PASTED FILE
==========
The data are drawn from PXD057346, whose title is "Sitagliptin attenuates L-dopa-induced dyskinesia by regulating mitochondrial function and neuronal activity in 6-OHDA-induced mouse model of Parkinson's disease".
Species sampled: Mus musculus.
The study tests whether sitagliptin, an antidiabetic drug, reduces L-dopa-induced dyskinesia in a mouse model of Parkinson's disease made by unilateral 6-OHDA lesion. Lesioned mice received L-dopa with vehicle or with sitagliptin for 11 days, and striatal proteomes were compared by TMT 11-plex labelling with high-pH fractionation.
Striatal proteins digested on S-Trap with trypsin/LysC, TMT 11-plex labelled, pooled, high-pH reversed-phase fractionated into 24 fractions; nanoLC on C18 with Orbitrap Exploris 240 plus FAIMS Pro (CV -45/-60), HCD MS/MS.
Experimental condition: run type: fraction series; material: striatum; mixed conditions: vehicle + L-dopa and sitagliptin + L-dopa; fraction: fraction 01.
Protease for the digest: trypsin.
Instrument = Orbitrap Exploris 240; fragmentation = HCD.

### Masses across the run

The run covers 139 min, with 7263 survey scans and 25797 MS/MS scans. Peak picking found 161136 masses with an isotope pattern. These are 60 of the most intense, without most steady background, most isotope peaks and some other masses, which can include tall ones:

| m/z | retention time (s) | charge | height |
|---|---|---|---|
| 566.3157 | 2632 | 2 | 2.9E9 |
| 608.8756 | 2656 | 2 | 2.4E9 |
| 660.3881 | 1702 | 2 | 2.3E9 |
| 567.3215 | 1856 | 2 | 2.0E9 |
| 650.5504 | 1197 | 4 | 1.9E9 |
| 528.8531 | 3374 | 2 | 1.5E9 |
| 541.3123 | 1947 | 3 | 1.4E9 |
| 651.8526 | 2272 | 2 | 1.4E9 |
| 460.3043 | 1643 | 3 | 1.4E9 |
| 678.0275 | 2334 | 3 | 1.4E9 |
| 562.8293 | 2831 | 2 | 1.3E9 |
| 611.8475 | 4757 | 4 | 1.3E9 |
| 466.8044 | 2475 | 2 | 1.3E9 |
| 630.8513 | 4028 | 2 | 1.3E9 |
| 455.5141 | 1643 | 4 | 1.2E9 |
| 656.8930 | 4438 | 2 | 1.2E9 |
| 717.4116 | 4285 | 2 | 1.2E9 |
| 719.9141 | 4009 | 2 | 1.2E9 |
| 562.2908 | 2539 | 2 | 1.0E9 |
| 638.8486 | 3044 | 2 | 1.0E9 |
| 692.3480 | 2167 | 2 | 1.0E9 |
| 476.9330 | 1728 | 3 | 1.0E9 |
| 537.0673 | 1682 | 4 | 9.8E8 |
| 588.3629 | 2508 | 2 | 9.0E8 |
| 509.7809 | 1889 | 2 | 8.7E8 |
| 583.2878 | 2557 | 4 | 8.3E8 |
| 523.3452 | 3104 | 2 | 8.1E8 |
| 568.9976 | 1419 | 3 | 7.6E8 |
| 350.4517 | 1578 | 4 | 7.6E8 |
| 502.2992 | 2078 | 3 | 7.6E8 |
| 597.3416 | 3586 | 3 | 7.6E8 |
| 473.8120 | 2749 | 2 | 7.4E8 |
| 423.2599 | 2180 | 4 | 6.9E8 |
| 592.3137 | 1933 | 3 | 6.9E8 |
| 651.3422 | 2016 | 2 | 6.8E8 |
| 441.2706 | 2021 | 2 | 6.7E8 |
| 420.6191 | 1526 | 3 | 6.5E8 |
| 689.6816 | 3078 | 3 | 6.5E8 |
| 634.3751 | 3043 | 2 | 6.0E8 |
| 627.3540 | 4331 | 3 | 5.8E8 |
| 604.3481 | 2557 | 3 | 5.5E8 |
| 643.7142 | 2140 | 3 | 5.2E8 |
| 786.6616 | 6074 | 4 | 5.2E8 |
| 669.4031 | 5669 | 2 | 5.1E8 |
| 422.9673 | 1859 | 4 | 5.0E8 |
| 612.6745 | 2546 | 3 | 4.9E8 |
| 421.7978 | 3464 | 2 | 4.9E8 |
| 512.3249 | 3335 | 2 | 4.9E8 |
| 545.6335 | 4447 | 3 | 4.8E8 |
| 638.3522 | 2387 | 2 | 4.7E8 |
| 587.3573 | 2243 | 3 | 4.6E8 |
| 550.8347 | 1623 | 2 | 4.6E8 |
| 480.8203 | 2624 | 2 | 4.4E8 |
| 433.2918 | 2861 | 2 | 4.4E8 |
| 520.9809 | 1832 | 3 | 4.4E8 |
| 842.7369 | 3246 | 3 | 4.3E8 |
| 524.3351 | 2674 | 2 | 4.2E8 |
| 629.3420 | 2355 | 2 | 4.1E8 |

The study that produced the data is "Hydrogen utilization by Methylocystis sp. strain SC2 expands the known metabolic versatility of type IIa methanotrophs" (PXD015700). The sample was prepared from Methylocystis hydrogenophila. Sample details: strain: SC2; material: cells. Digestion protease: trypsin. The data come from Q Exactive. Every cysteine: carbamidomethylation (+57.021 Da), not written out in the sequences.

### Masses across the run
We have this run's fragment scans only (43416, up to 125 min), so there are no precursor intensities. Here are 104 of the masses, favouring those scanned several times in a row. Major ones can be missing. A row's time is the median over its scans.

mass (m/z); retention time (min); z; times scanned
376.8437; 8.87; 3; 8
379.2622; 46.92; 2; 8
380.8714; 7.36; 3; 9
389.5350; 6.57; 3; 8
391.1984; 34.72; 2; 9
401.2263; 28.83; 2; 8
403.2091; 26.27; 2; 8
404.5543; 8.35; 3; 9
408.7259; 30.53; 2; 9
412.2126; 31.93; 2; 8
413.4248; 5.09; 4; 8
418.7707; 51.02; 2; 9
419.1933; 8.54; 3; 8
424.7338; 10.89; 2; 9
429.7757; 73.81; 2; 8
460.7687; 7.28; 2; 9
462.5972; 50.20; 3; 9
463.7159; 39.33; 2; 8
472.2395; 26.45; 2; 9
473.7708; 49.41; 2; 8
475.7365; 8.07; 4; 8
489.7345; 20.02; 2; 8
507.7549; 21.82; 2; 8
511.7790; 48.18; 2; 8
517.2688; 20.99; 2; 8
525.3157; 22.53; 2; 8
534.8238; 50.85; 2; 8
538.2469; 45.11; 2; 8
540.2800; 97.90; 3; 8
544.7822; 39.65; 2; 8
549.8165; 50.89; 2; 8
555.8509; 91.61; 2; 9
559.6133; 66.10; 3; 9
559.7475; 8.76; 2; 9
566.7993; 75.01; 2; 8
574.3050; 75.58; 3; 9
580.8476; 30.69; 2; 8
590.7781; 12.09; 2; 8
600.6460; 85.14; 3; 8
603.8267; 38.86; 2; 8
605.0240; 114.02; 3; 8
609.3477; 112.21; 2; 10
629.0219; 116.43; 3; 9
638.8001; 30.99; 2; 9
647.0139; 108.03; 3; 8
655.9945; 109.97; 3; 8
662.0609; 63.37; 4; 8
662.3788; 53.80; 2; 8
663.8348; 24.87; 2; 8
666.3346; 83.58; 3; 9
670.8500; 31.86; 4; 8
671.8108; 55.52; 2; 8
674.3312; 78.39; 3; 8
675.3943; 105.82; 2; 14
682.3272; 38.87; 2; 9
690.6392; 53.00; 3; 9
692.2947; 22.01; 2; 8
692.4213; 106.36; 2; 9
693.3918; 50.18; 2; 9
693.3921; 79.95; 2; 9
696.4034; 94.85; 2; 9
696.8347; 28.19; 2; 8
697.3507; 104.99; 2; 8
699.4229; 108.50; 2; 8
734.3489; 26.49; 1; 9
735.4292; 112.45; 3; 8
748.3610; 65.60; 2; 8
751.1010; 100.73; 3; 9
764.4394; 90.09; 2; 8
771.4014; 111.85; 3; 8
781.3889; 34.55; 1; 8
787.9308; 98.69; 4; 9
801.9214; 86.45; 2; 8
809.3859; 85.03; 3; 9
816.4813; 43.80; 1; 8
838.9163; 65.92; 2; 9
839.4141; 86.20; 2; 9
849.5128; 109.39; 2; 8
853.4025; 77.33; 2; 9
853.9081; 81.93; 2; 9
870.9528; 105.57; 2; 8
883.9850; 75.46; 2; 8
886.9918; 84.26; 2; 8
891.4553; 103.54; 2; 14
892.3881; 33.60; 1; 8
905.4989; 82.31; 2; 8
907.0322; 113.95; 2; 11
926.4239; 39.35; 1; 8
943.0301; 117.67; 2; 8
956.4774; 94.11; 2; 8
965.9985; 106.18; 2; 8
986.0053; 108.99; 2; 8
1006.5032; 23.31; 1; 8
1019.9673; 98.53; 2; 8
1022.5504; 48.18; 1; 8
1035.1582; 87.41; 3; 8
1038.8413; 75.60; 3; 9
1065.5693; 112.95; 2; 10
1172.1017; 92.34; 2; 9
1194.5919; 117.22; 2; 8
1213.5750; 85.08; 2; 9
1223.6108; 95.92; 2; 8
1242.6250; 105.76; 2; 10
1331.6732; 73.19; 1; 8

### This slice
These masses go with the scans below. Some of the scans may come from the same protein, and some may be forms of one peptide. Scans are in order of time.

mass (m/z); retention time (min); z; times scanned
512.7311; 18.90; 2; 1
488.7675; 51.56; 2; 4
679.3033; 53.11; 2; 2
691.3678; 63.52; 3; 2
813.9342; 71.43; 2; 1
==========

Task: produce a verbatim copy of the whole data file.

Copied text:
The data are drawn from PXD057346, whose title is "Sitagliptin attenuates L-dopa-induced dyskinesia by regulating mitochondrial function and neuronal activity in 6-OHDA-induced mouse model of Parkinson's disease".
Species sampled: Mus musculus.
The study tests whether sitagliptin, an antidiabetic drug, reduces L-dopa-induced dyskinesia in a mouse model of Parkinson's disease made by unilateral 6-OHDA lesion. Lesioned mice received L-dopa with vehicle or with sitagliptin for 11 days, and striatal proteomes were compared by TMT 11-plex labelling with high-pH fractionation.
Striatal proteins digested on S-Trap with trypsin/LysC, TMT 11-plex labelled, pooled, high-pH reversed-phase fractionated into 24 fractions; nanoLC on C18 with Orbitrap Exploris 240 plus FAIMS Pro (CV -45/-60), HCD MS/MS.
Experimental condition: run type: fraction series; material: striatum; mixed conditions: vehicle + L-dopa and sitagliptin + L-dopa; fraction: fraction 01.
Protease for the digest: trypsin.
Instrument = Orbitrap Exploris 240; fragmentation = HCD.

### Masses across the run

The run covers 139 min, with 7263 survey scans and 25797 MS/MS scans. Peak picking found 161136 masses with an isotope pattern. These are 60 of the most intense, without most steady background, most isotope peaks and some other masses, which can include tall ones:

| m/z | retention time (s) | charge | height |
|---|---|---|---|
| 566.3157 | 2632 | 2 | 2.9E9 |
| 608.8756 | 2656 | 2 | 2.4E9 |
| 660.3881 | 1702 | 2 | 2.3E9 |
| 567.3215 | 1856 | 2 | 2.0E9 |
| 650.5504 | 1197 | 4 | 1.9E9 |
| 528.8531 | 3374 | 2 | 1.5E9 |
| 541.3123 | 1947 | 3 | 1.4E9 |
| 651.8526 | 2272 | 2 | 1.4E9 |
| 460.3043 | 1643 | 3 | 1.4E9 |
| 678.0275 | 2334 | 3 | 1.4E9 |
| 562.8293 | 2831 | 2 | 1.3E9 |
| 611.8475 | 4757 | 4 | 1.3E9 |
| 466.8044 | 2475 | 2 | 1.3E9 |
| 630.8513 | 4028 | 2 | 1.3E9 |
| 455.5141 | 1643 | 4 | 1.2E9 |
| 656.8930 | 4438 | 2 | 1.2E9 |
| 717.4116 | 4285 | 2 | 1.2E9 |
| 719.9141 | 4009 | 2 | 1.2E9 |
| 562.2908 | 2539 | 2 | 1.0E9 |
| 638.8486 | 3044 | 2 | 1.0E9 |
| 692.3480 | 2167 | 2 | 1.0E9 |
| 476.9330 | 1728 | 3 | 1.0E9 |
| 537.0673 | 1682 | 4 | 9.8E8 |
| 588.3629 | 2508 | 2 | 9.0E8 |
| 509.7809 | 1889 | 2 | 8.7E8 |
| 583.2878 | 2557 | 4 | 8.3E8 |
| 523.3452 | 3104 | 2 | 8.1E8 |
| 568.9976 | 1419 | 3 | 7.6E8 |
| 350.4517 | 1578 | 4 | 7.6E8 |
| 502.2992 | 2078 | 3 | 7.6E8 |
| 597.3416 | 3586 | 3 | 7.6E8 |
| 473.8120 | 2749 | 2 | 7.4E8 |
| 423.2599 | 2180 | 4 | 6.9E8 |
| 592.3137 | 1933 | 3 | 6.9E8 |
| 651.3422 | 2016 | 2 | 6.8E8 |
| 441.2706 | 2021 | 2 | 6.7E8 |
| 420.6191 | 1526 | 3 | 6.5E8 |
| 689.6816 | 3078 | 3 | 6.5E8 |
| 634.3751 | 3043 | 2 | 6.0E8 |
| 627.3540 | 4331 | 3 | 5.8E8 |
| 604.3481 | 2557 | 3 | 5.5E8 |
| 643.7142 | 2140 | 3 | 5.2E8 |
| 786.6616 | 6074 | 4 | 5.2E8 |
| 669.4031 | 5669 | 2 | 5.1E8 |
| 422.9673 | 1859 | 4 | 5.0E8 |
| 612.6745 | 2546 | 3 | 4.9E8 |
| 421.7978 | 3464 | 2 | 4.9E8 |
| 512.3249 | 3335 | 2 | 4.9E8 |
| 545.6335 | 4447 | 3 | 4.8E8 |
| 638.3522 | 2387 | 2 | 4.7E8 |
| 587.3573 | 2243 | 3 | 4.6E8 |
| 550.8347 | 1623 | 2 | 4.6E8 |
| 480.8203 | 2624 | 2 | 4.4E8 |
| 433.2918 | 2861 | 2 | 4.4E8 |
| 520.9809 | 1832 | 3 | 4.4E8 |
| 842.7369 | 3246 | 3 | 4.3E8 |
| 524.3351 | 2674 | 2 | 4.2E8 |
| 629.3420 | 2355 | 2 | 4.1E8 |

The study that produced the data is "Hydrogen utilization by Methylocystis sp. strain SC2 expands the known metabolic versatility of type IIa methanotrophs" (PXD015700). The sample was prepared from Methylocystis hydrogenophila. Sample details: strain: SC2; material: cells. Digestion protease: trypsin. The data come from Q Exactive. Every cysteine: carbamidomethylation (+57.021 Da), not written out in the sequences.

### Masses across the run
We have this run's fragment scans only (43416, up to 125 min), so there are no precursor intensities. Here are 104 of the masses, favouring those scanned several times in a row. Major ones can be missing. A row's time is the median over its scans.

mass (m/z); retention time (min); z; times scanned
376.8437; 8.87; 3; 8
379.2622; 46.92; 2; 8
380.8714; 7.36; 3; 9
389.5350; 6.57; 3; 8
391.1984; 34.72; 2; 9
401.2263; 28.83; 2; 8
403.2091; 26.27; 2; 8
404.5543; 8.35; 3; 9
408.7259; 30.53; 2; 9
412.2126; 31.93; 2; 8
413.4248; 5.09; 4; 8
418.7707; 51.02; 2; 9
419.1933; 8.54; 3; 8
424.7338; 10.89; 2; 9
429.7757; 73.81; 2; 8
460.7687; 7.28; 2; 9
462.5972; 50.20; 3; 9
463.7159; 39.33; 2; 8
472.2395; 26.45; 2; 9
473.7708; 49.41; 2; 8
475.7365; 8.07; 4; 8
489.7345; 20.02; 2; 8
507.7549; 21.82; 2; 8
511.7790; 48.18; 2; 8
517.2688; 20.99; 2; 8
525.3157; 22.53; 2; 8
534.8238; 50.85; 2; 8
538.2469; 45.11; 2; 8
540.2800; 97.90; 3; 8
544.7822; 39.65; 2; 8
549.8165; 50.89; 2; 8
555.8509; 91.61; 2; 9
559.6133; 66.10; 3; 9
559.7475; 8.76; 2; 9
566.7993; 75.01; 2; 8
574.3050; 75.58; 3; 9
580.8476; 30.69; 2; 8
590.7781; 12.09; 2; 8
600.6460; 85.14; 3; 8
603.8267; 38.86; 2; 8
605.0240; 114.02; 3; 8
609.3477; 112.21; 2; 10
629.0219; 116.43; 3; 9
638.8001; 30.99; 2; 9
647.0139; 108.03; 3; 8
655.9945; 109.97; 3; 8
662.0609; 63.37; 4; 8
662.3788; 53.80; 2; 8
663.8348; 24.87; 2; 8
666.3346; 83.58; 3; 9
670.8500; 31.86; 4; 8
671.8108; 55.52; 2; 8
674.3312; 78.39; 3; 8
675.3943; 105.82; 2; 14
682.3272; 38.87; 2; 9
690.6392; 53.00; 3; 9
692.2947; 22.01; 2; 8
692.4213; 106.36; 2; 9
693.3918; 50.18; 2; 9
693.3921; 79.95; 2; 9
696.4034; 94.85; 2; 9
696.8347; 28.19; 2; 8
697.3507; 104.99; 2; 8
699.4229; 108.50; 2; 8
734.3489; 26.49; 1; 9
735.4292; 112.45; 3; 8
748.3610; 65.60; 2; 8
751.1010; 100.73; 3; 9
764.4394; 90.09; 2; 8
771.4014; 111.85; 3; 8
781.3889; 34.55; 1; 8
787.9308; 98.69; 4; 9
801.9214; 86.45; 2; 8
809.3859; 85.03; 3; 9
816.4813; 43.80; 1; 8
838.9163; 65.92; 2; 9
839.4141; 86.20; 2; 9
849.5128; 109.39; 2; 8
853.4025; 77.33; 2; 9
853.9081; 81.93; 2; 9
870.9528; 105.57; 2; 8
883.9850; 75.46; 2; 8
886.9918; 84.26; 2; 8
891.4553; 103.54; 2; 14
892.3881; 33.60; 1; 8
905.4989; 82.31; 2; 8
907.0322; 113.95; 2; 11
926.4239; 39.35; 1; 8
943.0301; 117.67; 2; 8
956.4774; 94.11; 2; 8
965.9985; 106.18; 2; 8
986.0053; 108.99; 2; 8
1006.5032; 23.31; 1; 8
1019.9673; 98.53; 2; 8
1022.5504; 48.18; 1; 8
1035.1582; 87.41; 3; 8
1038.8413; 75.60; 3; 9
1065.5693; 112.95; 2; 10
1172.1017; 92.34; 2; 9
1194.5919; 117.22; 2; 8
1213.5750; 85.08; 2; 9
1223.6108; 95.92; 2; 8
1242.6250; 105.76; 2; 10
1331.6732; 73.19; 1; 8

### This slice
These masses go with the scans below. Some of the scans may come from the same protein, and some may be forms of one peptide. Scans are in order of time.

mass (m/z); retention time (min); z; times scanned
512.7311; 18.90; 2; 1
488.7675; 51.56; 2; 4
679.3033; 53.11; 2; 2
691.3678; 63.52; 3; 2
813.9342; 71.43; 2; 1